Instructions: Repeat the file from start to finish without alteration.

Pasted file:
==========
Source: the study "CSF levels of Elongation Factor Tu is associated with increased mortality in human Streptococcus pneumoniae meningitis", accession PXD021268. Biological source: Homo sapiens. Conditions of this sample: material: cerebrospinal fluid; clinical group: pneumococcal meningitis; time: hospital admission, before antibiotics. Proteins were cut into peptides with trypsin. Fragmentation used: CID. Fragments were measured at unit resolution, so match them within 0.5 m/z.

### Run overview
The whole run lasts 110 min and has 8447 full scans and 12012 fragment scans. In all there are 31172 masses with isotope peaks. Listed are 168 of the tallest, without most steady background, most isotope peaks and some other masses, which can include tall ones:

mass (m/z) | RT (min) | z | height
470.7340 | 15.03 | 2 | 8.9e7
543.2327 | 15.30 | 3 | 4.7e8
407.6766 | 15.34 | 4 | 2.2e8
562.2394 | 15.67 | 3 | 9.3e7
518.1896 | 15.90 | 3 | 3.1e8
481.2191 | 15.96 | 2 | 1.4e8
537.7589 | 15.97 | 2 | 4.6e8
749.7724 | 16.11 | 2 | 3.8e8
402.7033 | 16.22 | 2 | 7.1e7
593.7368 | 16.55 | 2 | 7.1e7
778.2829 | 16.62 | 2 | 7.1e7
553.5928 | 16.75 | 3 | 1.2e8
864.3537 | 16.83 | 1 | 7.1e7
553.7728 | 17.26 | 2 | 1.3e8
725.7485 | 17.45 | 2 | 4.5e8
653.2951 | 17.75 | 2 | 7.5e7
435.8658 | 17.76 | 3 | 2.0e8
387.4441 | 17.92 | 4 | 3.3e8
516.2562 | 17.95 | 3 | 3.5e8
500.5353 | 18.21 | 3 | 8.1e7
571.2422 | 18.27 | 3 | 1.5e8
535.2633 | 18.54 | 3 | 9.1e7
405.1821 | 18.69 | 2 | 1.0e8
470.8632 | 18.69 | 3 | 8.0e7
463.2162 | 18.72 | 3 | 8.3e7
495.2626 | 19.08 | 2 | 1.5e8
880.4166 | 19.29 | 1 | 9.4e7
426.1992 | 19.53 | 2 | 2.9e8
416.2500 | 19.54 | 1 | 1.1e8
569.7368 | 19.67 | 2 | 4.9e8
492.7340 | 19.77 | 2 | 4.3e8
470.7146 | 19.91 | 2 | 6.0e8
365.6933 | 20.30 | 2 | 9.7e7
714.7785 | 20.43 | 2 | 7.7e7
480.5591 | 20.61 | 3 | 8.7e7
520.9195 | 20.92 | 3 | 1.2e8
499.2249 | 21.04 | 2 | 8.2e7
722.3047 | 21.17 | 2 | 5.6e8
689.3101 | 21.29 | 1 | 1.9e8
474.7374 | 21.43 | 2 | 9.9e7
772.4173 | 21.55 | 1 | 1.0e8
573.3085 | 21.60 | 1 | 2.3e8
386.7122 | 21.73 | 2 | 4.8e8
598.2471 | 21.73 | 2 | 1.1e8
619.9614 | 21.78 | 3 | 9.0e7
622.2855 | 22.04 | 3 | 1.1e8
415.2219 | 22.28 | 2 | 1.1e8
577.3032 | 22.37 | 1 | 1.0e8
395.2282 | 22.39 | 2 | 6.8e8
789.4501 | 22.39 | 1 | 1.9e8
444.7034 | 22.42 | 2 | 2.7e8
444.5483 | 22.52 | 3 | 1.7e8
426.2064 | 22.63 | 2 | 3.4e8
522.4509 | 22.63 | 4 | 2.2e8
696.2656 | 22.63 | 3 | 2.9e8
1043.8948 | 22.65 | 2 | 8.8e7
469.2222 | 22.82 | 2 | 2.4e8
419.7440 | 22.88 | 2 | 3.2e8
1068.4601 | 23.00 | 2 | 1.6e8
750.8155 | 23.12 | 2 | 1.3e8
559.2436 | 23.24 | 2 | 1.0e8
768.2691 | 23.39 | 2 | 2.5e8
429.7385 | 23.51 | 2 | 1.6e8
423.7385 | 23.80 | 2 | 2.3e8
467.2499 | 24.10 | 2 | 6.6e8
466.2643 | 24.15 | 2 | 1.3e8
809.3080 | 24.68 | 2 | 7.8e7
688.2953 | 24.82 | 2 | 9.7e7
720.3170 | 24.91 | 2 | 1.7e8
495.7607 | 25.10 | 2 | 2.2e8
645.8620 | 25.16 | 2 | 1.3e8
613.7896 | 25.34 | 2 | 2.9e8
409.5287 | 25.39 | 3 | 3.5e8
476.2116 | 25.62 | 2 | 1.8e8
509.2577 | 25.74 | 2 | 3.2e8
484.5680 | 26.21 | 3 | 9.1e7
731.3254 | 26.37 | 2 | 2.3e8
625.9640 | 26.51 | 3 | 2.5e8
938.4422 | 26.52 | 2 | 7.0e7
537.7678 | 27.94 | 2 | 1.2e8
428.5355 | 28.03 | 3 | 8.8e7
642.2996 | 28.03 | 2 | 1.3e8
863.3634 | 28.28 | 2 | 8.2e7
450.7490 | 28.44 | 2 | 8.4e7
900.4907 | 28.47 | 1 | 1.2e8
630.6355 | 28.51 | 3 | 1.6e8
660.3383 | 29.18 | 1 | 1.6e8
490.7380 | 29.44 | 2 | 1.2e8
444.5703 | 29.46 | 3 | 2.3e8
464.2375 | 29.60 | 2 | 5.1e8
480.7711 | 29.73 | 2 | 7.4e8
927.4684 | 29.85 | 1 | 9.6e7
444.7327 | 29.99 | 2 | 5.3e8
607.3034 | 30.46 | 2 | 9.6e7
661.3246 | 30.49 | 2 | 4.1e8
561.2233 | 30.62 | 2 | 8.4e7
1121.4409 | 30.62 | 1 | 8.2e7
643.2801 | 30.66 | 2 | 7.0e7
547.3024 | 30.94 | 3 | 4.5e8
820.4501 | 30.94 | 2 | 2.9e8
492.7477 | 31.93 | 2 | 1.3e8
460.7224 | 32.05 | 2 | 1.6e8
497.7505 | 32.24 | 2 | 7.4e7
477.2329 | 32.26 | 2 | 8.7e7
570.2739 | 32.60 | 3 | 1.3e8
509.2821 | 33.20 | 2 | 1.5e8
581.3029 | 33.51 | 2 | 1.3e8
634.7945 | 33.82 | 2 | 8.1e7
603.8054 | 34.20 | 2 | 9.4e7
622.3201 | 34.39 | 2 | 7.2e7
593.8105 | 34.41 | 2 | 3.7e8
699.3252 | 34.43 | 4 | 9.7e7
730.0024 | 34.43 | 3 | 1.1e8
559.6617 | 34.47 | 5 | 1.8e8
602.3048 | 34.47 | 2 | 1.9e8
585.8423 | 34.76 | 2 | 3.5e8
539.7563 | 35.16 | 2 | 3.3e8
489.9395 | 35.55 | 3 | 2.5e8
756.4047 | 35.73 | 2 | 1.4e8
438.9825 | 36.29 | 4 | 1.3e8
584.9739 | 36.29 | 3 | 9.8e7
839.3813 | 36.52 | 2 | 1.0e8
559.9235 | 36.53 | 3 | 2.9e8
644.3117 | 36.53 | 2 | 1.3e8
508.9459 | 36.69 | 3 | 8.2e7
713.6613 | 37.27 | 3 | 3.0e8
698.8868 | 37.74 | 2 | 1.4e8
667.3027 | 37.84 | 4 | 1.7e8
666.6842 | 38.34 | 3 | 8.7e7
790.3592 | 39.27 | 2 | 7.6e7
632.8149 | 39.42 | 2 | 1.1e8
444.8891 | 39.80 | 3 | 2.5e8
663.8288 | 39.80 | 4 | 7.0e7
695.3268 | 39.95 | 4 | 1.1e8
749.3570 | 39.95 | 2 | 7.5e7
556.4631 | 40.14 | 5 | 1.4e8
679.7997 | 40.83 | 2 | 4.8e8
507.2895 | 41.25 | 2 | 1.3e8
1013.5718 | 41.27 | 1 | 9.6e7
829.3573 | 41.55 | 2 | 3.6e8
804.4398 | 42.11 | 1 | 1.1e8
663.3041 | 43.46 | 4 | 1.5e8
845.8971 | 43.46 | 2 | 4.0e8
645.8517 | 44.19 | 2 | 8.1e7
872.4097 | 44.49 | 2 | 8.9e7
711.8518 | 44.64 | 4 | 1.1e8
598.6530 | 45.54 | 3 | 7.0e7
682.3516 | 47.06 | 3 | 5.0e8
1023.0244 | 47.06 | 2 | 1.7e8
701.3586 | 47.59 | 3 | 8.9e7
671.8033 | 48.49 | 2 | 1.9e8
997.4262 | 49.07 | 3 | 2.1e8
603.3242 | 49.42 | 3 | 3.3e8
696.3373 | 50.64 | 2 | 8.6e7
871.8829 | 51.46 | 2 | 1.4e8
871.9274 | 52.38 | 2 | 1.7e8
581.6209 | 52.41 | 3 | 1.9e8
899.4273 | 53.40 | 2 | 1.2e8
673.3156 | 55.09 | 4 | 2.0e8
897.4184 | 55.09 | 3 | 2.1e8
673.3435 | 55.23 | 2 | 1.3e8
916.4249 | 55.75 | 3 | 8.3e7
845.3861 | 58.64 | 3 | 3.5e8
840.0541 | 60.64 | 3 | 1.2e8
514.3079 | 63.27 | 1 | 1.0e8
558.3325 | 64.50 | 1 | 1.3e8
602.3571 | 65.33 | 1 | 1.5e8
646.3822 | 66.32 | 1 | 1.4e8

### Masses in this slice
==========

Source: the study "CSF levels of Elongation Factor Tu is associated with increased mortality in human Streptococcus pneumoniae meningitis", accession PXD021268. Biological source: Homo sapiens. Conditions of this sample: material: cerebrospinal fluid; clinical group: pneumococcal meningitis; time: hospital admission, before antibiotics. Proteins were cut into peptides with trypsin. Fragmentation used: CID. Fragments were measured at unit resolution, so match them within 0.5 m/z.

### Run overview
The whole run lasts 110 min and has 8447 full scans and 12012 fragment scans. In all there are 31172 masses with isotope peaks. Listed are 168 of the tallest, without most steady background, most isotope peaks and some other masses, which can include tall ones:

mass (m/z) | RT (min) | z | height
470.7340 | 15.03 | 2 | 8.9e7
543.2327 | 15.30 | 3 | 4.7e8
407.6766 | 15.34 | 4 | 2.2e8
562.2394 | 15.67 | 3 | 9.3e7
518.1896 | 15.90 | 3 | 3.1e8
481.2191 | 15.96 | 2 | 1.4e8
537.7589 | 15.97 | 2 | 4.6e8
749.7724 | 16.11 | 2 | 3.8e8
402.7033 | 16.22 | 2 | 7.1e7
593.7368 | 16.55 | 2 | 7.1e7
778.2829 | 16.62 | 2 | 7.1e7
553.5928 | 16.75 | 3 | 1.2e8
864.3537 | 16.83 | 1 | 7.1e7
553.7728 | 17.26 | 2 | 1.3e8
725.7485 | 17.45 | 2 | 4.5e8
653.2951 | 17.75 | 2 | 7.5e7
435.8658 | 17.76 | 3 | 2.0e8
387.4441 | 17.92 | 4 | 3.3e8
516.2562 | 17.95 | 3 | 3.5e8
500.5353 | 18.21 | 3 | 8.1e7
571.2422 | 18.27 | 3 | 1.5e8
535.2633 | 18.54 | 3 | 9.1e7
405.1821 | 18.69 | 2 | 1.0e8
470.8632 | 18.69 | 3 | 8.0e7
463.2162 | 18.72 | 3 | 8.3e7
495.2626 | 19.08 | 2 | 1.5e8
880.4166 | 19.29 | 1 | 9.4e7
426.1992 | 19.53 | 2 | 2.9e8
416.2500 | 19.54 | 1 | 1.1e8
569.7368 | 19.67 | 2 | 4.9e8
492.7340 | 19.77 | 2 | 4.3e8
470.7146 | 19.91 | 2 | 6.0e8
365.6933 | 20.30 | 2 | 9.7e7
714.7785 | 20.43 | 2 | 7.7e7
480.5591 | 20.61 | 3 | 8.7e7
520.9195 | 20.92 | 3 | 1.2e8
499.2249 | 21.04 | 2 | 8.2e7
722.3047 | 21.17 | 2 | 5.6e8
689.3101 | 21.29 | 1 | 1.9e8
474.7374 | 21.43 | 2 | 9.9e7
772.4173 | 21.55 | 1 | 1.0e8
573.3085 | 21.60 | 1 | 2.3e8
386.7122 | 21.73 | 2 | 4.8e8
598.2471 | 21.73 | 2 | 1.1e8
619.9614 | 21.78 | 3 | 9.0e7
622.2855 | 22.04 | 3 | 1.1e8
415.2219 | 22.28 | 2 | 1.1e8
577.3032 | 22.37 | 1 | 1.0e8
395.2282 | 22.39 | 2 | 6.8e8
789.4501 | 22.39 | 1 | 1.9e8
444.7034 | 22.42 | 2 | 2.7e8
444.5483 | 22.52 | 3 | 1.7e8
426.2064 | 22.63 | 2 | 3.4e8
522.4509 | 22.63 | 4 | 2.2e8
696.2656 | 22.63 | 3 | 2.9e8
1043.8948 | 22.65 | 2 | 8.8e7
469.2222 | 22.82 | 2 | 2.4e8
419.7440 | 22.88 | 2 | 3.2e8
1068.4601 | 23.00 | 2 | 1.6e8
750.8155 | 23.12 | 2 | 1.3e8
559.2436 | 23.24 | 2 | 1.0e8
768.2691 | 23.39 | 2 | 2.5e8
429.7385 | 23.51 | 2 | 1.6e8
423.7385 | 23.80 | 2 | 2.3e8
467.2499 | 24.10 | 2 | 6.6e8
466.2643 | 24.15 | 2 | 1.3e8
809.3080 | 24.68 | 2 | 7.8e7
688.2953 | 24.82 | 2 | 9.7e7
720.3170 | 24.91 | 2 | 1.7e8
495.7607 | 25.10 | 2 | 2.2e8
645.8620 | 25.16 | 2 | 1.3e8
613.7896 | 25.34 | 2 | 2.9e8
409.5287 | 25.39 | 3 | 3.5e8
476.2116 | 25.62 | 2 | 1.8e8
509.2577 | 25.74 | 2 | 3.2e8
484.5680 | 26.21 | 3 | 9.1e7
731.3254 | 26.37 | 2 | 2.3e8
625.9640 | 26.51 | 3 | 2.5e8
938.4422 | 26.52 | 2 | 7.0e7
537.7678 | 27.94 | 2 | 1.2e8
428.5355 | 28.03 | 3 | 8.8e7
642.2996 | 28.03 | 2 | 1.3e8
863.3634 | 28.28 | 2 | 8.2e7
450.7490 | 28.44 | 2 | 8.4e7
900.4907 | 28.47 | 1 | 1.2e8
630.6355 | 28.51 | 3 | 1.6e8
660.3383 | 29.18 | 1 | 1.6e8
490.7380 | 29.44 | 2 | 1.2e8
444.5703 | 29.46 | 3 | 2.3e8
464.2375 | 29.60 | 2 | 5.1e8
480.7711 | 29.73 | 2 | 7.4e8
927.4684 | 29.85 | 1 | 9.6e7
444.7327 | 29.99 | 2 | 5.3e8
607.3034 | 30.46 | 2 | 9.6e7
661.3246 | 30.49 | 2 | 4.1e8
561.2233 | 30.62 | 2 | 8.4e7
1121.4409 | 30.62 | 1 | 8.2e7
643.2801 | 30.66 | 2 | 7.0e7
547.3024 | 30.94 | 3 | 4.5e8
820.4501 | 30.94 | 2 | 2.9e8
492.7477 | 31.93 | 2 | 1.3e8
460.7224 | 32.05 | 2 | 1.6e8
497.7505 | 32.24 | 2 | 7.4e7
477.2329 | 32.26 | 2 | 8.7e7
570.2739 | 32.60 | 3 | 1.3e8
509.2821 | 33.20 | 2 | 1.5e8
581.3029 | 33.51 | 2 | 1.3e8
634.7945 | 33.82 | 2 | 8.1e7
603.8054 | 34.20 | 2 | 9.4e7
622.3201 | 34.39 | 2 | 7.2e7
593.8105 | 34.41 | 2 | 3.7e8
699.3252 | 34.43 | 4 | 9.7e7
730.0024 | 34.43 | 3 | 1.1e8
559.6617 | 34.47 | 5 | 1.8e8
602.3048 | 34.47 | 2 | 1.9e8
585.8423 | 34.76 | 2 | 3.5e8
539.7563 | 35.16 | 2 | 3.3e8
489.9395 | 35.55 | 3 | 2.5e8
756.4047 | 35.73 | 2 | 1.4e8
438.9825 | 36.29 | 4 | 1.3e8
584.9739 | 36.29 | 3 | 9.8e7
839.3813 | 36.52 | 2 | 1.0e8
559.9235 | 36.53 | 3 | 2.9e8
644.3117 | 36.53 | 2 | 1.3e8
508.9459 | 36.69 | 3 | 8.2e7
713.6613 | 37.27 | 3 | 3.0e8
698.8868 | 37.74 | 2 | 1.4e8
667.3027 | 37.84 | 4 | 1.7e8
666.6842 | 38.34 | 3 | 8.7e7
790.3592 | 39.27 | 2 | 7.6e7
632.8149 | 39.42 | 2 | 1.1e8
444.8891 | 39.80 | 3 | 2.5e8
663.8288 | 39.80 | 4 | 7.0e7
695.3268 | 39.95 | 4 | 1.1e8
749.3570 | 39.95 | 2 | 7.5e7
556.4631 | 40.14 | 5 | 1.4e8
679.7997 | 40.83 | 2 | 4.8e8
507.2895 | 41.25 | 2 | 1.3e8
1013.5718 | 41.27 | 1 | 9.6e7
829.3573 | 41.55 | 2 | 3.6e8
804.4398 | 42.11 | 1 | 1.1e8
663.3041 | 43.46 | 4 | 1.5e8
845.8971 | 43.46 | 2 | 4.0e8
645.8517 | 44.19 | 2 | 8.1e7
872.4097 | 44.49 | 2 | 8.9e7
711.8518 | 44.64 | 4 | 1.1e8
598.6530 | 45.54 | 3 | 7.0e7
682.3516 | 47.06 | 3 | 5.0e8
1023.0244 | 47.06 | 2 | 1.7e8
701.3586 | 47.59 | 3 | 8.9e7
671.8033 | 48.49 | 2 | 1.9e8
997.4262 | 49.07 | 3 | 2.1e8
603.3242 | 49.42 | 3 | 3.3e8
696.3373 | 50.64 | 2 | 8.6e7
871.8829 | 51.46 | 2 | 1.4e8
871.9274 | 52.38 | 2 | 1.7e8
581.6209 | 52.41 | 3 | 1.9e8
899.4273 | 53.40 | 2 | 1.2e8
673.3156 | 55.09 | 4 | 2.0e8
897.4184 | 55.09 | 3 | 2.1e8
673.3435 | 55.23 | 2 | 1.3e8
916.4249 | 55.75 | 3 | 8.3e7
845.3861 | 58.64 | 3 | 3.5e8
840.0541 | 60.64 | 3 | 1.2e8
514.3079 | 63.27 | 1 | 1.0e8
558.3325 | 64.50 | 1 | 1.3e8
602.3571 | 65.33 | 1 | 1.5e8
646.3822 | 66.32 | 1 | 1.4e8

### Masses in this slice